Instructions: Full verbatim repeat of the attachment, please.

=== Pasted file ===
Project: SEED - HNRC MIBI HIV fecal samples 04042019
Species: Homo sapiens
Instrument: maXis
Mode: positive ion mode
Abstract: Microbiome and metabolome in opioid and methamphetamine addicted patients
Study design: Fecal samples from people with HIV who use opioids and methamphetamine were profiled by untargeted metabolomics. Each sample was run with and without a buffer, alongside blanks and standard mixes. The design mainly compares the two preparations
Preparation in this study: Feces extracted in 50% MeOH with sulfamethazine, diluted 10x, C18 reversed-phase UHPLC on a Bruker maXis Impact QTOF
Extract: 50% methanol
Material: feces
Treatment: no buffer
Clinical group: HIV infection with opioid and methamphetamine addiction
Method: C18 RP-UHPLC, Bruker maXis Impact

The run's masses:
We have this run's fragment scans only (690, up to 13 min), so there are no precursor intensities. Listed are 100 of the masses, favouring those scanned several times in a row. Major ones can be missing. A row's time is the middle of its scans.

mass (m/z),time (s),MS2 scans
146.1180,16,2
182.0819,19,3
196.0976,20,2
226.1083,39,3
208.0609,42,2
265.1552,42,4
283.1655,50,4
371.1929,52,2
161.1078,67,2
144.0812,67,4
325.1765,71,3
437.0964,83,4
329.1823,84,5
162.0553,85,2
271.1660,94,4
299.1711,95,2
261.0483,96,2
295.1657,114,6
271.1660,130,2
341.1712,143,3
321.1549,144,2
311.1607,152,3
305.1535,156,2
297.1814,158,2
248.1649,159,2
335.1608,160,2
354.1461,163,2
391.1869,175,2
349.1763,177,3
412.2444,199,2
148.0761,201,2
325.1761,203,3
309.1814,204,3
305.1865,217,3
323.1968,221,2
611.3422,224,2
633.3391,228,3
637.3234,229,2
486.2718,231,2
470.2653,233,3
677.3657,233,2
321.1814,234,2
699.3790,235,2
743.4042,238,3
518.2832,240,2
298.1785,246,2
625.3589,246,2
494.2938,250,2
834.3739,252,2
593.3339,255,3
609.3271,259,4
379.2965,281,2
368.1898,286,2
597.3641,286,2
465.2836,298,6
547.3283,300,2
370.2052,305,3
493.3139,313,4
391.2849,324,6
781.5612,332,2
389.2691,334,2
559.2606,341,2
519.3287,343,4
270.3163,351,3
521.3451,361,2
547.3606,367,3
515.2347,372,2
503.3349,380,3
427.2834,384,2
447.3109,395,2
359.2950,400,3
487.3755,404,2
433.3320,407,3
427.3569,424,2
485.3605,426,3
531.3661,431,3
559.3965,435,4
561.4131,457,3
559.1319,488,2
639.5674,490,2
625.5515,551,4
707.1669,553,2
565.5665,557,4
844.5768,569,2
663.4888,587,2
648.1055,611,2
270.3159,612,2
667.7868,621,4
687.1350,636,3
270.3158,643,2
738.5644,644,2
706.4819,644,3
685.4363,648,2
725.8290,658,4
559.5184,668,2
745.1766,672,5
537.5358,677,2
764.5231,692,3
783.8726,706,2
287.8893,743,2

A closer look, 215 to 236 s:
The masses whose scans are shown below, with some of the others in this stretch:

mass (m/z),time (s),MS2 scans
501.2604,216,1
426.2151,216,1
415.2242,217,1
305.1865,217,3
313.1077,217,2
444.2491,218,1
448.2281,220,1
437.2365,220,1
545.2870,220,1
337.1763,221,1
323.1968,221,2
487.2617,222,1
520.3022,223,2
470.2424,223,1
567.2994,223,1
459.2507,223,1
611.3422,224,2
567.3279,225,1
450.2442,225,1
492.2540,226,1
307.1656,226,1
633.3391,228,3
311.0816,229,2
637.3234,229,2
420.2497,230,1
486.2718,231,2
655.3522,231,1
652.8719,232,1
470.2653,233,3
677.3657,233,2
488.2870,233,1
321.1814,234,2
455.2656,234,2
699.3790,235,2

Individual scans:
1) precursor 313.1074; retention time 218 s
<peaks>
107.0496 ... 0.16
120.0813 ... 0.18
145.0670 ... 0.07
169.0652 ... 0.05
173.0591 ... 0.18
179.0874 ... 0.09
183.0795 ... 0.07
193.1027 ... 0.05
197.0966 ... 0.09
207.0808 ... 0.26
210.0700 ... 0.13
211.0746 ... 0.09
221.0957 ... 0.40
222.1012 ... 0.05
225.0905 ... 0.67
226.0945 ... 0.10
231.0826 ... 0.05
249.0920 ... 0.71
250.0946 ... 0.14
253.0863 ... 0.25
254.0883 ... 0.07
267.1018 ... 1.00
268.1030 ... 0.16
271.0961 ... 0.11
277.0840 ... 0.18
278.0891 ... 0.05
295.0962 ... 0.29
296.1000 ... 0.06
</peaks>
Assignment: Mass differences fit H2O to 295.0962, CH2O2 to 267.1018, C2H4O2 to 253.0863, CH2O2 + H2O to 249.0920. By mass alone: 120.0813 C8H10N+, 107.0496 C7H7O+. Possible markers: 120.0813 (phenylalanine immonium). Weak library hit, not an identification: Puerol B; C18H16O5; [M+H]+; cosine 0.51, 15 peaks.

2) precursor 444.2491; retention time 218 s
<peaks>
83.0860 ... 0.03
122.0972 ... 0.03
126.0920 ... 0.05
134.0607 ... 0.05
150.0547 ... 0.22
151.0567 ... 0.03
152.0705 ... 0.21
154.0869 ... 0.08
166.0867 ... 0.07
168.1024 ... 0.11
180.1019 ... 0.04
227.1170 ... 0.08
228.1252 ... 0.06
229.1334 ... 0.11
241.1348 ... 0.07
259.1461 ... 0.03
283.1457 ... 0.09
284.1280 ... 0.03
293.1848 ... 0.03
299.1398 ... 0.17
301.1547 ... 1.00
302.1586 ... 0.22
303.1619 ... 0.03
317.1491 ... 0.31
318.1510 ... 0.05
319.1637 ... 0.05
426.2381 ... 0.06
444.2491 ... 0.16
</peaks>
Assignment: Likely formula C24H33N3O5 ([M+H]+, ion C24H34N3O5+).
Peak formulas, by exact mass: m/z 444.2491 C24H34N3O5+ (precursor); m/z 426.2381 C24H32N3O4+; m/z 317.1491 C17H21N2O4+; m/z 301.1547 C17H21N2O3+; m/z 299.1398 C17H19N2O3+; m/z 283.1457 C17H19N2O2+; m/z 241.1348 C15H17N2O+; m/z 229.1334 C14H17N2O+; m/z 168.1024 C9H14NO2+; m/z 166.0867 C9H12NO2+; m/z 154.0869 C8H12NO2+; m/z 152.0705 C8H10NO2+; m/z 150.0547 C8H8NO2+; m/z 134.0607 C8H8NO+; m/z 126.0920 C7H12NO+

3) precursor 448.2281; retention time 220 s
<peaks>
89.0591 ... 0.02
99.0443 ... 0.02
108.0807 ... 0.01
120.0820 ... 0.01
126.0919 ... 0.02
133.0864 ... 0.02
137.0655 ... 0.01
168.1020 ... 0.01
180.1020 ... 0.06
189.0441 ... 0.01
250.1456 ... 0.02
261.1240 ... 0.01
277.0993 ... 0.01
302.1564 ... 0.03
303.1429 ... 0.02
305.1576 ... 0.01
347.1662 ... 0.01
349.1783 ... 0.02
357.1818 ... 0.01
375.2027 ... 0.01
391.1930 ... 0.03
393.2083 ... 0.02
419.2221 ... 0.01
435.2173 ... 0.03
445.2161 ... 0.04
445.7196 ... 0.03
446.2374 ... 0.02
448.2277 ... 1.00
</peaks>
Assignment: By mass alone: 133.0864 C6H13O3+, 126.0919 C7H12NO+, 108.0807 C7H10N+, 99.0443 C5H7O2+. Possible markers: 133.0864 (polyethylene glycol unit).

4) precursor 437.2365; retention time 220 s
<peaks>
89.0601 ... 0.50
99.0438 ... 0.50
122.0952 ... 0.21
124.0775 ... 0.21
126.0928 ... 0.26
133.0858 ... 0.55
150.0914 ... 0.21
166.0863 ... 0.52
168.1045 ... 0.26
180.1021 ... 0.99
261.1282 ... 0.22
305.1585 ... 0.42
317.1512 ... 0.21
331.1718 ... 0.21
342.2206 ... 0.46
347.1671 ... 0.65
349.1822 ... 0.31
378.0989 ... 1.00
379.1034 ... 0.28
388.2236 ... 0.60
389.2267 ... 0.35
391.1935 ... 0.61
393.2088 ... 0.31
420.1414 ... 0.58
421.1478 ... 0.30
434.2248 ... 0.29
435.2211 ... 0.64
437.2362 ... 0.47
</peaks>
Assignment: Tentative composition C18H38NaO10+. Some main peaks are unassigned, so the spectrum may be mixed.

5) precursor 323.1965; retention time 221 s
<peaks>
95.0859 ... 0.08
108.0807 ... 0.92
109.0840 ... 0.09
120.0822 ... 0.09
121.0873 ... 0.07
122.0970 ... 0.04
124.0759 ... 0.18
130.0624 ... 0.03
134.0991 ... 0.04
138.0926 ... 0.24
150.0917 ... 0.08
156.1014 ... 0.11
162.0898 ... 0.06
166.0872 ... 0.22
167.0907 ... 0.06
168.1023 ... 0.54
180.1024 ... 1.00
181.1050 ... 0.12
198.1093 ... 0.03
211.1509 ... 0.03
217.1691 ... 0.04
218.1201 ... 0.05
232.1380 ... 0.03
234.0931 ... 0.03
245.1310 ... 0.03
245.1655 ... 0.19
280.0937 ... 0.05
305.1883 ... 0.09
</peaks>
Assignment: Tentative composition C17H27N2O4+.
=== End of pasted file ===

Project: SEED - HNRC MIBI HIV fecal samples 04042019
Species: Homo sapiens
Instrument: maXis
Mode: positive ion mode
Abstract: Microbiome and metabolome in opioid and methamphetamine addicted patients
Study design: Fecal samples from people with HIV who use opioids and methamphetamine were profiled by untargeted metabolomics. Each sample was run with and without a buffer, alongside blanks and standard mixes. The design mainly compares the two preparations
Preparation in this study: Feces extracted in 50% MeOH with sulfamethazine, diluted 10x, C18 reversed-phase UHPLC on a Bruker maXis Impact QTOF
Extract: 50% methanol
Material: feces
Treatment: no buffer
Clinical group: HIV infection with opioid and methamphetamine addiction
Method: C18 RP-UHPLC, Bruker maXis Impact

The run's masses:
We have this run's fragment scans only (690, up to 13 min), so there are no precursor intensities. Listed are 100 of the masses, favouring those scanned several times in a row. Major ones can be missing. A row's time is the middle of its scans.

mass (m/z),time (s),MS2 scans
146.1180,16,2
182.0819,19,3
196.0976,20,2
226.1083,39,3
208.0609,42,2
265.1552,42,4
283.1655,50,4
371.1929,52,2
161.1078,67,2
144.0812,67,4
325.1765,71,3
437.0964,83,4
329.1823,84,5
162.0553,85,2
271.1660,94,4
299.1711,95,2
261.0483,96,2
295.1657,114,6
271.1660,130,2
341.1712,143,3
321.1549,144,2
311.1607,152,3
305.1535,156,2
297.1814,158,2
248.1649,159,2
335.1608,160,2
354.1461,163,2
391.1869,175,2
349.1763,177,3
412.2444,199,2
148.0761,201,2
325.1761,203,3
309.1814,204,3
305.1865,217,3
323.1968,221,2
611.3422,224,2
633.3391,228,3
637.3234,229,2
486.2718,231,2
470.2653,233,3
677.3657,233,2
321.1814,234,2
699.3790,235,2
743.4042,238,3
518.2832,240,2
298.1785,246,2
625.3589,246,2
494.2938,250,2
834.3739,252,2
593.3339,255,3
609.3271,259,4
379.2965,281,2
368.1898,286,2
597.3641,286,2
465.2836,298,6
547.3283,300,2
370.2052,305,3
493.3139,313,4
391.2849,324,6
781.5612,332,2
389.2691,334,2
559.2606,341,2
519.3287,343,4
270.3163,351,3
521.3451,361,2
547.3606,367,3
515.2347,372,2
503.3349,380,3
427.2834,384,2
447.3109,395,2
359.2950,400,3
487.3755,404,2
433.3320,407,3
427.3569,424,2
485.3605,426,3
531.3661,431,3
559.3965,435,4
561.4131,457,3
559.1319,488,2
639.5674,490,2
625.5515,551,4
707.1669,553,2
565.5665,557,4
844.5768,569,2
663.4888,587,2
648.1055,611,2
270.3159,612,2
667.7868,621,4
687.1350,636,3
270.3158,643,2
738.5644,644,2
706.4819,644,3
685.4363,648,2
725.8290,658,4
559.5184,668,2
745.1766,672,5
537.5358,677,2
764.5231,692,3
783.8726,706,2
287.8893,743,2

A closer look, 215 to 236 s:
The masses whose scans are shown below, with some of the others in this stretch:

mass (m/z),time (s),MS2 scans
501.2604,216,1
426.2151,216,1
415.2242,217,1
305.1865,217,3
313.1077,217,2
444.2491,218,1
448.2281,220,1
437.2365,220,1
545.2870,220,1
337.1763,221,1
323.1968,221,2
487.2617,222,1
520.3022,223,2
470.2424,223,1
567.2994,223,1
459.2507,223,1
611.3422,224,2
567.3279,225,1
450.2442,225,1
492.2540,226,1
307.1656,226,1
633.3391,228,3
311.0816,229,2
637.3234,229,2
420.2497,230,1
486.2718,231,2
655.3522,231,1
652.8719,232,1
470.2653,233,3
677.3657,233,2
488.2870,233,1
321.1814,234,2
455.2656,234,2
699.3790,235,2

Individual scans:
1) precursor 313.1074; retention time 218 s
<peaks>
107.0496 ... 0.16
120.0813 ... 0.18
145.0670 ... 0.07
169.0652 ... 0.05
173.0591 ... 0.18
179.0874 ... 0.09
183.0795 ... 0.07
193.1027 ... 0.05
197.0966 ... 0.09
207.0808 ... 0.26
210.0700 ... 0.13
211.0746 ... 0.09
221.0957 ... 0.40
222.1012 ... 0.05
225.0905 ... 0.67
226.0945 ... 0.10
231.0826 ... 0.05
249.0920 ... 0.71
250.0946 ... 0.14
253.0863 ... 0.25
254.0883 ... 0.07
267.1018 ... 1.00
268.1030 ... 0.16
271.0961 ... 0.11
277.0840 ... 0.18
278.0891 ... 0.05
295.0962 ... 0.29
296.1000 ... 0.06
</peaks>
Assignment: Mass differences fit H2O to 295.0962, CH2O2 to 267.1018, C2H4O2 to 253.0863, CH2O2 + H2O to 249.0920. By mass alone: 120.0813 C8H10N+, 107.0496 C7H7O+. Possible markers: 120.0813 (phenylalanine immonium). Weak library hit, not an identification: Puerol B; C18H16O5; [M+H]+; cosine 0.51, 15 peaks.

2) precursor 444.2491; retention time 218 s
<peaks>
83.0860 ... 0.03
122.0972 ... 0.03
126.0920 ... 0.05
134.0607 ... 0.05
150.0547 ... 0.22
151.0567 ... 0.03
152.0705 ... 0.21
154.0869 ... 0.08
166.0867 ... 0.07
168.1024 ... 0.11
180.1019 ... 0.04
227.1170 ... 0.08
228.1252 ... 0.06
229.1334 ... 0.11
241.1348 ... 0.07
259.1461 ... 0.03
283.1457 ... 0.09
284.1280 ... 0.03
293.1848 ... 0.03
299.1398 ... 0.17
301.1547 ... 1.00
302.1586 ... 0.22
303.1619 ... 0.03
317.1491 ... 0.31
318.1510 ... 0.05
319.1637 ... 0.05
426.2381 ... 0.06
444.2491 ... 0.16
</peaks>
Assignment: Likely formula C24H33N3O5 ([M+H]+, ion C24H34N3O5+).
Peak formulas, by exact mass: m/z 444.2491 C24H34N3O5+ (precursor); m/z 426.2381 C24H32N3O4+; m/z 317.1491 C17H21N2O4+; m/z 301.1547 C17H21N2O3+; m/z 299.1398 C17H19N2O3+; m/z 283.1457 C17H19N2O2+; m/z 241.1348 C15H17N2O+; m/z 229.1334 C14H17N2O+; m/z 168.1024 C9H14NO2+; m/z 166.0867 C9H12NO2+; m/z 154.0869 C8H12NO2+; m/z 152.0705 C8H10NO2+; m/z 150.0547 C8H8NO2+; m/z 134.0607 C8H8NO+; m/z 126.0920 C7H12NO+

3) precursor 448.2281; retention time 220 s
<peaks>
89.0591 ... 0.02
99.0443 ... 0.02
108.0807 ... 0.01
120.0820 ... 0.01
126.0919 ... 0.02
133.0864 ... 0.02
137.0655 ... 0.01
168.1020 ... 0.01
180.1020 ... 0.06
189.0441 ... 0.01
250.1456 ... 0.02
261.1240 ... 0.01
277.0993 ... 0.01
302.1564 ... 0.03
303.1429 ... 0.02
305.1576 ... 0.01
347.1662 ... 0.01
349.1783 ... 0.02
357.1818 ... 0.01
375.2027 ... 0.01
391.1930 ... 0.03
393.2083 ... 0.02
419.2221 ... 0.01
435.2173 ... 0.03
445.2161 ... 0.04
445.7196 ... 0.03
446.2374 ... 0.02
448.2277 ... 1.00
</peaks>
Assignment: By mass alone: 133.0864 C6H13O3+, 126.0919 C7H12NO+, 108.0807 C7H10N+, 99.0443 C5H7O2+. Possible markers: 133.0864 (polyethylene glycol unit).

4) precursor 437.2365; retention time 220 s
<peaks>
89.0601 ... 0.50
99.0438 ... 0.50
122.0952 ... 0.21
124.0775 ... 0.21
126.0928 ... 0.26
133.0858 ... 0.55
150.0914 ... 0.21
166.0863 ... 0.52
168.1045 ... 0.26
180.1021 ... 0.99
261.1282 ... 0.22
305.1585 ... 0.42
317.1512 ... 0.21
331.1718 ... 0.21
342.2206 ... 0.46
347.1671 ... 0.65
349.1822 ... 0.31
378.0989 ... 1.00
379.1034 ... 0.28
388.2236 ... 0.60
389.2267 ... 0.35
391.1935 ... 0.61
393.2088 ... 0.31
420.1414 ... 0.58
421.1478 ... 0.30
434.2248 ... 0.29
435.2211 ... 0.64
437.2362 ... 0.47
</peaks>
Assignment: Tentative composition C18H38NaO10+. Some main peaks are unassigned, so the spectrum may be mixed.

5) precursor 323.1965; retention time 221 s
<peaks>
95.0859 ... 0.08
108.0807 ... 0.92
109.0840 ... 0.09
120.0822 ... 0.09
121.0873 ... 0.07
122.0970 ... 0.04
124.0759 ... 0.18
130.0624 ... 0.03
134.0991 ... 0.04
138.0926 ... 0.24
150.0917 ... 0.08
156.1014 ... 0.11
162.0898 ... 0.06
166.0872 ... 0.22
167.0907 ... 0.06
168.1023 ... 0.54
180.1024 ... 1.00
181.1050 ... 0.12
198.1093 ... 0.03
211.1509 ... 0.03
217.1691 ... 0.04
218.1201 ... 0.05
232.1380 ... 0.03
234.0931 ... 0.03
245.1310 ... 0.03
245.1655 ... 0.19
280.0937 ... 0.05
305.1883 ... 0.09
</peaks>
Assignment: Tentative composition C17H27N2O4+.